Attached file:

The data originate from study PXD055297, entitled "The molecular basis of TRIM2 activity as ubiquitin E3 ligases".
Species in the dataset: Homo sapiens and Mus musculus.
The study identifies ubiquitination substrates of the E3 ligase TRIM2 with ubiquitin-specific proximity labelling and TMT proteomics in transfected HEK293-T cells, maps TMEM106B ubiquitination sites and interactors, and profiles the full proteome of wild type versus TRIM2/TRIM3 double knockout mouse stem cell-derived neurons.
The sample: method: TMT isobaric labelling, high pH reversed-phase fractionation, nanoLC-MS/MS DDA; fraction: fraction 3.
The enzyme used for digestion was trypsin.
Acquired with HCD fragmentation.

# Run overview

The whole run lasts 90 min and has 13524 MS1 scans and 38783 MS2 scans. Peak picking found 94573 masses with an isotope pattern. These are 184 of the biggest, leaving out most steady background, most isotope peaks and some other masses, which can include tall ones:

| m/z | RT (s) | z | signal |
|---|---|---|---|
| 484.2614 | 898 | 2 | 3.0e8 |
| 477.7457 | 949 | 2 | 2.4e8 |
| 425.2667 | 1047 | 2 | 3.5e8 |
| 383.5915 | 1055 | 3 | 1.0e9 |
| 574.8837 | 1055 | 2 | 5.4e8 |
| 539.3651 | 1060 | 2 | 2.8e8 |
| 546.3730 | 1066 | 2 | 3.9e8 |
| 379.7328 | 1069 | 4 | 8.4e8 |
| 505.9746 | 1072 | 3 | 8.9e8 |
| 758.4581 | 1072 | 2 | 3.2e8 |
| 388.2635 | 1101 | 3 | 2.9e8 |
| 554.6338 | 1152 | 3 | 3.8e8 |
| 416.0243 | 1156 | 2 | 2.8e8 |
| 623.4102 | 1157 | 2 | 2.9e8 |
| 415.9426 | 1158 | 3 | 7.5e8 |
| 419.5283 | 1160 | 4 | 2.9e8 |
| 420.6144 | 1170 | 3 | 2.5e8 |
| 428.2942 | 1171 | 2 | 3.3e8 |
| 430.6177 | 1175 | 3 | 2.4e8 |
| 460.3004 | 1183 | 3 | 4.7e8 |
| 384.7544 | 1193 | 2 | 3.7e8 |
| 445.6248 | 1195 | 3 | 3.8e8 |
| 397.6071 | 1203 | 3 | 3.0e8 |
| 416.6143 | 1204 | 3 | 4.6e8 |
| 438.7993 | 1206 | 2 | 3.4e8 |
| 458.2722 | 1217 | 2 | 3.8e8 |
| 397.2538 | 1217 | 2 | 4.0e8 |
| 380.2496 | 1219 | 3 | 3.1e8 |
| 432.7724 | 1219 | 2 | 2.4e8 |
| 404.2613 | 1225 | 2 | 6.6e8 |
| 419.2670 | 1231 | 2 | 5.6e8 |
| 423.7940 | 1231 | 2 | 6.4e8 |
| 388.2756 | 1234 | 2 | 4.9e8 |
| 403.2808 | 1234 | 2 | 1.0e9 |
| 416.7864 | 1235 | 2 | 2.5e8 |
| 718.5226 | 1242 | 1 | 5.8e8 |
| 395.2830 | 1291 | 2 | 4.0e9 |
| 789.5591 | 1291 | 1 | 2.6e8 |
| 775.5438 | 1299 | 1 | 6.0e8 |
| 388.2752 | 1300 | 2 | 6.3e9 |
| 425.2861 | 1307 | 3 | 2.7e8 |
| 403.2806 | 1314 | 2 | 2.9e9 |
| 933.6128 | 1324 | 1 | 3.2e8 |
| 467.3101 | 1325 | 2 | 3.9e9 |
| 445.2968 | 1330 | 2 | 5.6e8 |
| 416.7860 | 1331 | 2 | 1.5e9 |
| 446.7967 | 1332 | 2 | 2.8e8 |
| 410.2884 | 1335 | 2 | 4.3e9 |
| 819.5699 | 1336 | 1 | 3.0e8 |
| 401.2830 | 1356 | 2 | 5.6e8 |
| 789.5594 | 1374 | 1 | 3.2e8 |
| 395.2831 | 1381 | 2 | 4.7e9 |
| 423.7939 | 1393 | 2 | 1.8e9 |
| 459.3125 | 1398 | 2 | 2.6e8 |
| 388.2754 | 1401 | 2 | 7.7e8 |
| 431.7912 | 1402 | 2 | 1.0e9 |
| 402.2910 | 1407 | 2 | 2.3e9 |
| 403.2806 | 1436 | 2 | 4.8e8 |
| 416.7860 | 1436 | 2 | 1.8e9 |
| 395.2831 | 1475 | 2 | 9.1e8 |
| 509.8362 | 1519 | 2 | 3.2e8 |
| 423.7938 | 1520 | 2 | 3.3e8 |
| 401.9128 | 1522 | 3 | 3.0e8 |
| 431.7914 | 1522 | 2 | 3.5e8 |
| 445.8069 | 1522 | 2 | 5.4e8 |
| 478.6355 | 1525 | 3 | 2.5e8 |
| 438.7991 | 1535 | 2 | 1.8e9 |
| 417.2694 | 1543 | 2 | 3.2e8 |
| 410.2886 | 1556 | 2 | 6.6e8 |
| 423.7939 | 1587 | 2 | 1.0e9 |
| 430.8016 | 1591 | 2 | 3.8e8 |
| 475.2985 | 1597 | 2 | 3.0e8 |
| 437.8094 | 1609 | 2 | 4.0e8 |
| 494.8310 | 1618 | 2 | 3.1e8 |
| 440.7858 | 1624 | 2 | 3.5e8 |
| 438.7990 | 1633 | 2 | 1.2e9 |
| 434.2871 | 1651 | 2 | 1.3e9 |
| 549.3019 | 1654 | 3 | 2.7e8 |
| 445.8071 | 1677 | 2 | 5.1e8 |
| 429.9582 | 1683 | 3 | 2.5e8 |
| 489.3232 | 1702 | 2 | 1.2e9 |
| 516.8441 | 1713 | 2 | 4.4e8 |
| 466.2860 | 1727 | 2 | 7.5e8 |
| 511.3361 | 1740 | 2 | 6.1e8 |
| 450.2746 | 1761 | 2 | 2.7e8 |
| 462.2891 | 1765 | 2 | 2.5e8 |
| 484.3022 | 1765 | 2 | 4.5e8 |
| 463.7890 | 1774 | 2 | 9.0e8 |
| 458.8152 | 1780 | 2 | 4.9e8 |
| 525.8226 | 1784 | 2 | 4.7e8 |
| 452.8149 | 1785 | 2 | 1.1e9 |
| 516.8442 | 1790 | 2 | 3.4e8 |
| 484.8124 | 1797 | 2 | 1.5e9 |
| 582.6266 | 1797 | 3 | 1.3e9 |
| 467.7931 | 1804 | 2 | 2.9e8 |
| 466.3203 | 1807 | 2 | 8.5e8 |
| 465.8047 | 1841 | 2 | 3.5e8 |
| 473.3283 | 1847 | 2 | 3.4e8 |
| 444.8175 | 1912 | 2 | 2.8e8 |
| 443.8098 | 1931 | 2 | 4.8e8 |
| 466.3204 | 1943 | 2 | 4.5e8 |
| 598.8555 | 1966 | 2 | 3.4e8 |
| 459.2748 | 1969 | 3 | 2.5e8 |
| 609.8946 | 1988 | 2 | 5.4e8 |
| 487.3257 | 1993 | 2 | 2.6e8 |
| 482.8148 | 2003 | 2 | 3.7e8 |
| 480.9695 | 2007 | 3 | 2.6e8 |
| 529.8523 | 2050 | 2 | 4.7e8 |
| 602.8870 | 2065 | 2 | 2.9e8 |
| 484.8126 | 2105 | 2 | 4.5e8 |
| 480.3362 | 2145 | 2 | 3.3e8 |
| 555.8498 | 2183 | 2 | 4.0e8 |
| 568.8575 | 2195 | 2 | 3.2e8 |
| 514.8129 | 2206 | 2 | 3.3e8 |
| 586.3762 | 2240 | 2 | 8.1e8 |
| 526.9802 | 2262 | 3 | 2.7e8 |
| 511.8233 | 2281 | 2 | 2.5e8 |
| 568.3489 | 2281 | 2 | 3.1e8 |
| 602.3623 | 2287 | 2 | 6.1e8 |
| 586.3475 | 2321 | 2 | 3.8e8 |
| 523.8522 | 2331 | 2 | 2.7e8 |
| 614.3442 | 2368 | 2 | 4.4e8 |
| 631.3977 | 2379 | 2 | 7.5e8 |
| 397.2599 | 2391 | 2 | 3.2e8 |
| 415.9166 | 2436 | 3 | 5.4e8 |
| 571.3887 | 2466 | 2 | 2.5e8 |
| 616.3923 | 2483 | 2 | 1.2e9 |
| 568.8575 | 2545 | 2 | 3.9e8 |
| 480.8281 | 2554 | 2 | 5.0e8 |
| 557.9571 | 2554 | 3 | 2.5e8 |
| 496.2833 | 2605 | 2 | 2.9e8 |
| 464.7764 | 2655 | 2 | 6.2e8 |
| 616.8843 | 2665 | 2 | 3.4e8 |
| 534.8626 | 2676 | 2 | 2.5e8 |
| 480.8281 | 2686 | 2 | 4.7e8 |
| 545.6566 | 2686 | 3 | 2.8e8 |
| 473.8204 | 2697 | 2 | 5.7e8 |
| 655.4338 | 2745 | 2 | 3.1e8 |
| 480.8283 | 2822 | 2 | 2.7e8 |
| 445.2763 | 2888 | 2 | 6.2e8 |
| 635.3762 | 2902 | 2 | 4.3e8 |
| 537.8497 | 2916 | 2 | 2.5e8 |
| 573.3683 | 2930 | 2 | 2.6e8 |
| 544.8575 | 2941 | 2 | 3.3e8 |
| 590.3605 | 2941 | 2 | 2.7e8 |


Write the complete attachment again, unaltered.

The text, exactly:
The data originate from study PXD055297, entitled "The molecular basis of TRIM2 activity as ubiquitin E3 ligases".
Species in the dataset: Homo sapiens and Mus musculus.
The study identifies ubiquitination substrates of the E3 ligase TRIM2 with ubiquitin-specific proximity labelling and TMT proteomics in transfected HEK293-T cells, maps TMEM106B ubiquitination sites and interactors, and profiles the full proteome of wild type versus TRIM2/TRIM3 double knockout mouse stem cell-derived neurons.
The sample: method: TMT isobaric labelling, high pH reversed-phase fractionation, nanoLC-MS/MS DDA; fraction: fraction 3.
The enzyme used for digestion was trypsin.
Acquired with HCD fragmentation.

# Run overview

The whole run lasts 90 min and has 13524 MS1 scans and 38783 MS2 scans. Peak picking found 94573 masses with an isotope pattern. These are 184 of the biggest, leaving out most steady background, most isotope peaks and some other masses, which can include tall ones:

| m/z | RT (s) | z | signal |
|---|---|---|---|
| 484.2614 | 898 | 2 | 3.0e8 |
| 477.7457 | 949 | 2 | 2.4e8 |
| 425.2667 | 1047 | 2 | 3.5e8 |
| 383.5915 | 1055 | 3 | 1.0e9 |
| 574.8837 | 1055 | 2 | 5.4e8 |
| 539.3651 | 1060 | 2 | 2.8e8 |
| 546.3730 | 1066 | 2 | 3.9e8 |
| 379.7328 | 1069 | 4 | 8.4e8 |
| 505.9746 | 1072 | 3 | 8.9e8 |
| 758.4581 | 1072 | 2 | 3.2e8 |
| 388.2635 | 1101 | 3 | 2.9e8 |
| 554.6338 | 1152 | 3 | 3.8e8 |
| 416.0243 | 1156 | 2 | 2.8e8 |
| 623.4102 | 1157 | 2 | 2.9e8 |
| 415.9426 | 1158 | 3 | 7.5e8 |
| 419.5283 | 1160 | 4 | 2.9e8 |
| 420.6144 | 1170 | 3 | 2.5e8 |
| 428.2942 | 1171 | 2 | 3.3e8 |
| 430.6177 | 1175 | 3 | 2.4e8 |
| 460.3004 | 1183 | 3 | 4.7e8 |
| 384.7544 | 1193 | 2 | 3.7e8 |
| 445.6248 | 1195 | 3 | 3.8e8 |
| 397.6071 | 1203 | 3 | 3.0e8 |
| 416.6143 | 1204 | 3 | 4.6e8 |
| 438.7993 | 1206 | 2 | 3.4e8 |
| 458.2722 | 1217 | 2 | 3.8e8 |
| 397.2538 | 1217 | 2 | 4.0e8 |
| 380.2496 | 1219 | 3 | 3.1e8 |
| 432.7724 | 1219 | 2 | 2.4e8 |
| 404.2613 | 1225 | 2 | 6.6e8 |
| 419.2670 | 1231 | 2 | 5.6e8 |
| 423.7940 | 1231 | 2 | 6.4e8 |
| 388.2756 | 1234 | 2 | 4.9e8 |
| 403.2808 | 1234 | 2 | 1.0e9 |
| 416.7864 | 1235 | 2 | 2.5e8 |
| 718.5226 | 1242 | 1 | 5.8e8 |
| 395.2830 | 1291 | 2 | 4.0e9 |
| 789.5591 | 1291 | 1 | 2.6e8 |
| 775.5438 | 1299 | 1 | 6.0e8 |
| 388.2752 | 1300 | 2 | 6.3e9 |
| 425.2861 | 1307 | 3 | 2.7e8 |
| 403.2806 | 1314 | 2 | 2.9e9 |
| 933.6128 | 1324 | 1 | 3.2e8 |
| 467.3101 | 1325 | 2 | 3.9e9 |
| 445.2968 | 1330 | 2 | 5.6e8 |
| 416.7860 | 1331 | 2 | 1.5e9 |
| 446.7967 | 1332 | 2 | 2.8e8 |
| 410.2884 | 1335 | 2 | 4.3e9 |
| 819.5699 | 1336 | 1 | 3.0e8 |
| 401.2830 | 1356 | 2 | 5.6e8 |
| 789.5594 | 1374 | 1 | 3.2e8 |
| 395.2831 | 1381 | 2 | 4.7e9 |
| 423.7939 | 1393 | 2 | 1.8e9 |
| 459.3125 | 1398 | 2 | 2.6e8 |
| 388.2754 | 1401 | 2 | 7.7e8 |
| 431.7912 | 1402 | 2 | 1.0e9 |
| 402.2910 | 1407 | 2 | 2.3e9 |
| 403.2806 | 1436 | 2 | 4.8e8 |
| 416.7860 | 1436 | 2 | 1.8e9 |
| 395.2831 | 1475 | 2 | 9.1e8 |
| 509.8362 | 1519 | 2 | 3.2e8 |
| 423.7938 | 1520 | 2 | 3.3e8 |
| 401.9128 | 1522 | 3 | 3.0e8 |
| 431.7914 | 1522 | 2 | 3.5e8 |
| 445.8069 | 1522 | 2 | 5.4e8 |
| 478.6355 | 1525 | 3 | 2.5e8 |
| 438.7991 | 1535 | 2 | 1.8e9 |
| 417.2694 | 1543 | 2 | 3.2e8 |
| 410.2886 | 1556 | 2 | 6.6e8 |
| 423.7939 | 1587 | 2 | 1.0e9 |
| 430.8016 | 1591 | 2 | 3.8e8 |
| 475.2985 | 1597 | 2 | 3.0e8 |
| 437.8094 | 1609 | 2 | 4.0e8 |
| 494.8310 | 1618 | 2 | 3.1e8 |
| 440.7858 | 1624 | 2 | 3.5e8 |
| 438.7990 | 1633 | 2 | 1.2e9 |
| 434.2871 | 1651 | 2 | 1.3e9 |
| 549.3019 | 1654 | 3 | 2.7e8 |
| 445.8071 | 1677 | 2 | 5.1e8 |
| 429.9582 | 1683 | 3 | 2.5e8 |
| 489.3232 | 1702 | 2 | 1.2e9 |
| 516.8441 | 1713 | 2 | 4.4e8 |
| 466.2860 | 1727 | 2 | 7.5e8 |
| 511.3361 | 1740 | 2 | 6.1e8 |
| 450.2746 | 1761 | 2 | 2.7e8 |
| 462.2891 | 1765 | 2 | 2.5e8 |
| 484.3022 | 1765 | 2 | 4.5e8 |
| 463.7890 | 1774 | 2 | 9.0e8 |
| 458.8152 | 1780 | 2 | 4.9e8 |
| 525.8226 | 1784 | 2 | 4.7e8 |
| 452.8149 | 1785 | 2 | 1.1e9 |
| 516.8442 | 1790 | 2 | 3.4e8 |
| 484.8124 | 1797 | 2 | 1.5e9 |
| 582.6266 | 1797 | 3 | 1.3e9 |
| 467.7931 | 1804 | 2 | 2.9e8 |
| 466.3203 | 1807 | 2 | 8.5e8 |
| 465.8047 | 1841 | 2 | 3.5e8 |
| 473.3283 | 1847 | 2 | 3.4e8 |
| 444.8175 | 1912 | 2 | 2.8e8 |
| 443.8098 | 1931 | 2 | 4.8e8 |
| 466.3204 | 1943 | 2 | 4.5e8 |
| 598.8555 | 1966 | 2 | 3.4e8 |
| 459.2748 | 1969 | 3 | 2.5e8 |
| 609.8946 | 1988 | 2 | 5.4e8 |
| 487.3257 | 1993 | 2 | 2.6e8 |
| 482.8148 | 2003 | 2 | 3.7e8 |
| 480.9695 | 2007 | 3 | 2.6e8 |
| 529.8523 | 2050 | 2 | 4.7e8 |
| 602.8870 | 2065 | 2 | 2.9e8 |
| 484.8126 | 2105 | 2 | 4.5e8 |
| 480.3362 | 2145 | 2 | 3.3e8 |
| 555.8498 | 2183 | 2 | 4.0e8 |
| 568.8575 | 2195 | 2 | 3.2e8 |
| 514.8129 | 2206 | 2 | 3.3e8 |
| 586.3762 | 2240 | 2 | 8.1e8 |
| 526.9802 | 2262 | 3 | 2.7e8 |
| 511.8233 | 2281 | 2 | 2.5e8 |
| 568.3489 | 2281 | 2 | 3.1e8 |
| 602.3623 | 2287 | 2 | 6.1e8 |
| 586.3475 | 2321 | 2 | 3.8e8 |
| 523.8522 | 2331 | 2 | 2.7e8 |
| 614.3442 | 2368 | 2 | 4.4e8 |
| 631.3977 | 2379 | 2 | 7.5e8 |
| 397.2599 | 2391 | 2 | 3.2e8 |
| 415.9166 | 2436 | 3 | 5.4e8 |
| 571.3887 | 2466 | 2 | 2.5e8 |
| 616.3923 | 2483 | 2 | 1.2e9 |
| 568.8575 | 2545 | 2 | 3.9e8 |
| 480.8281 | 2554 | 2 | 5.0e8 |
| 557.9571 | 2554 | 3 | 2.5e8 |
| 496.2833 | 2605 | 2 | 2.9e8 |
| 464.7764 | 2655 | 2 | 6.2e8 |
| 616.8843 | 2665 | 2 | 3.4e8 |
| 534.8626 | 2676 | 2 | 2.5e8 |
| 480.8281 | 2686 | 2 | 4.7e8 |
| 545.6566 | 2686 | 3 | 2.8e8 |
| 473.8204 | 2697 | 2 | 5.7e8 |
| 655.4338 | 2745 | 2 | 3.1e8 |
| 480.8283 | 2822 | 2 | 2.7e8 |
| 445.2763 | 2888 | 2 | 6.2e8 |
| 635.3762 | 2902 | 2 | 4.3e8 |
| 537.8497 | 2916 | 2 | 2.5e8 |
| 573.3683 | 2930 | 2 | 2.6e8 |
| 544.8575 | 2941 | 2 | 3.3e8 |
| 590.3605 | 2941 | 2 | 2.7e8 |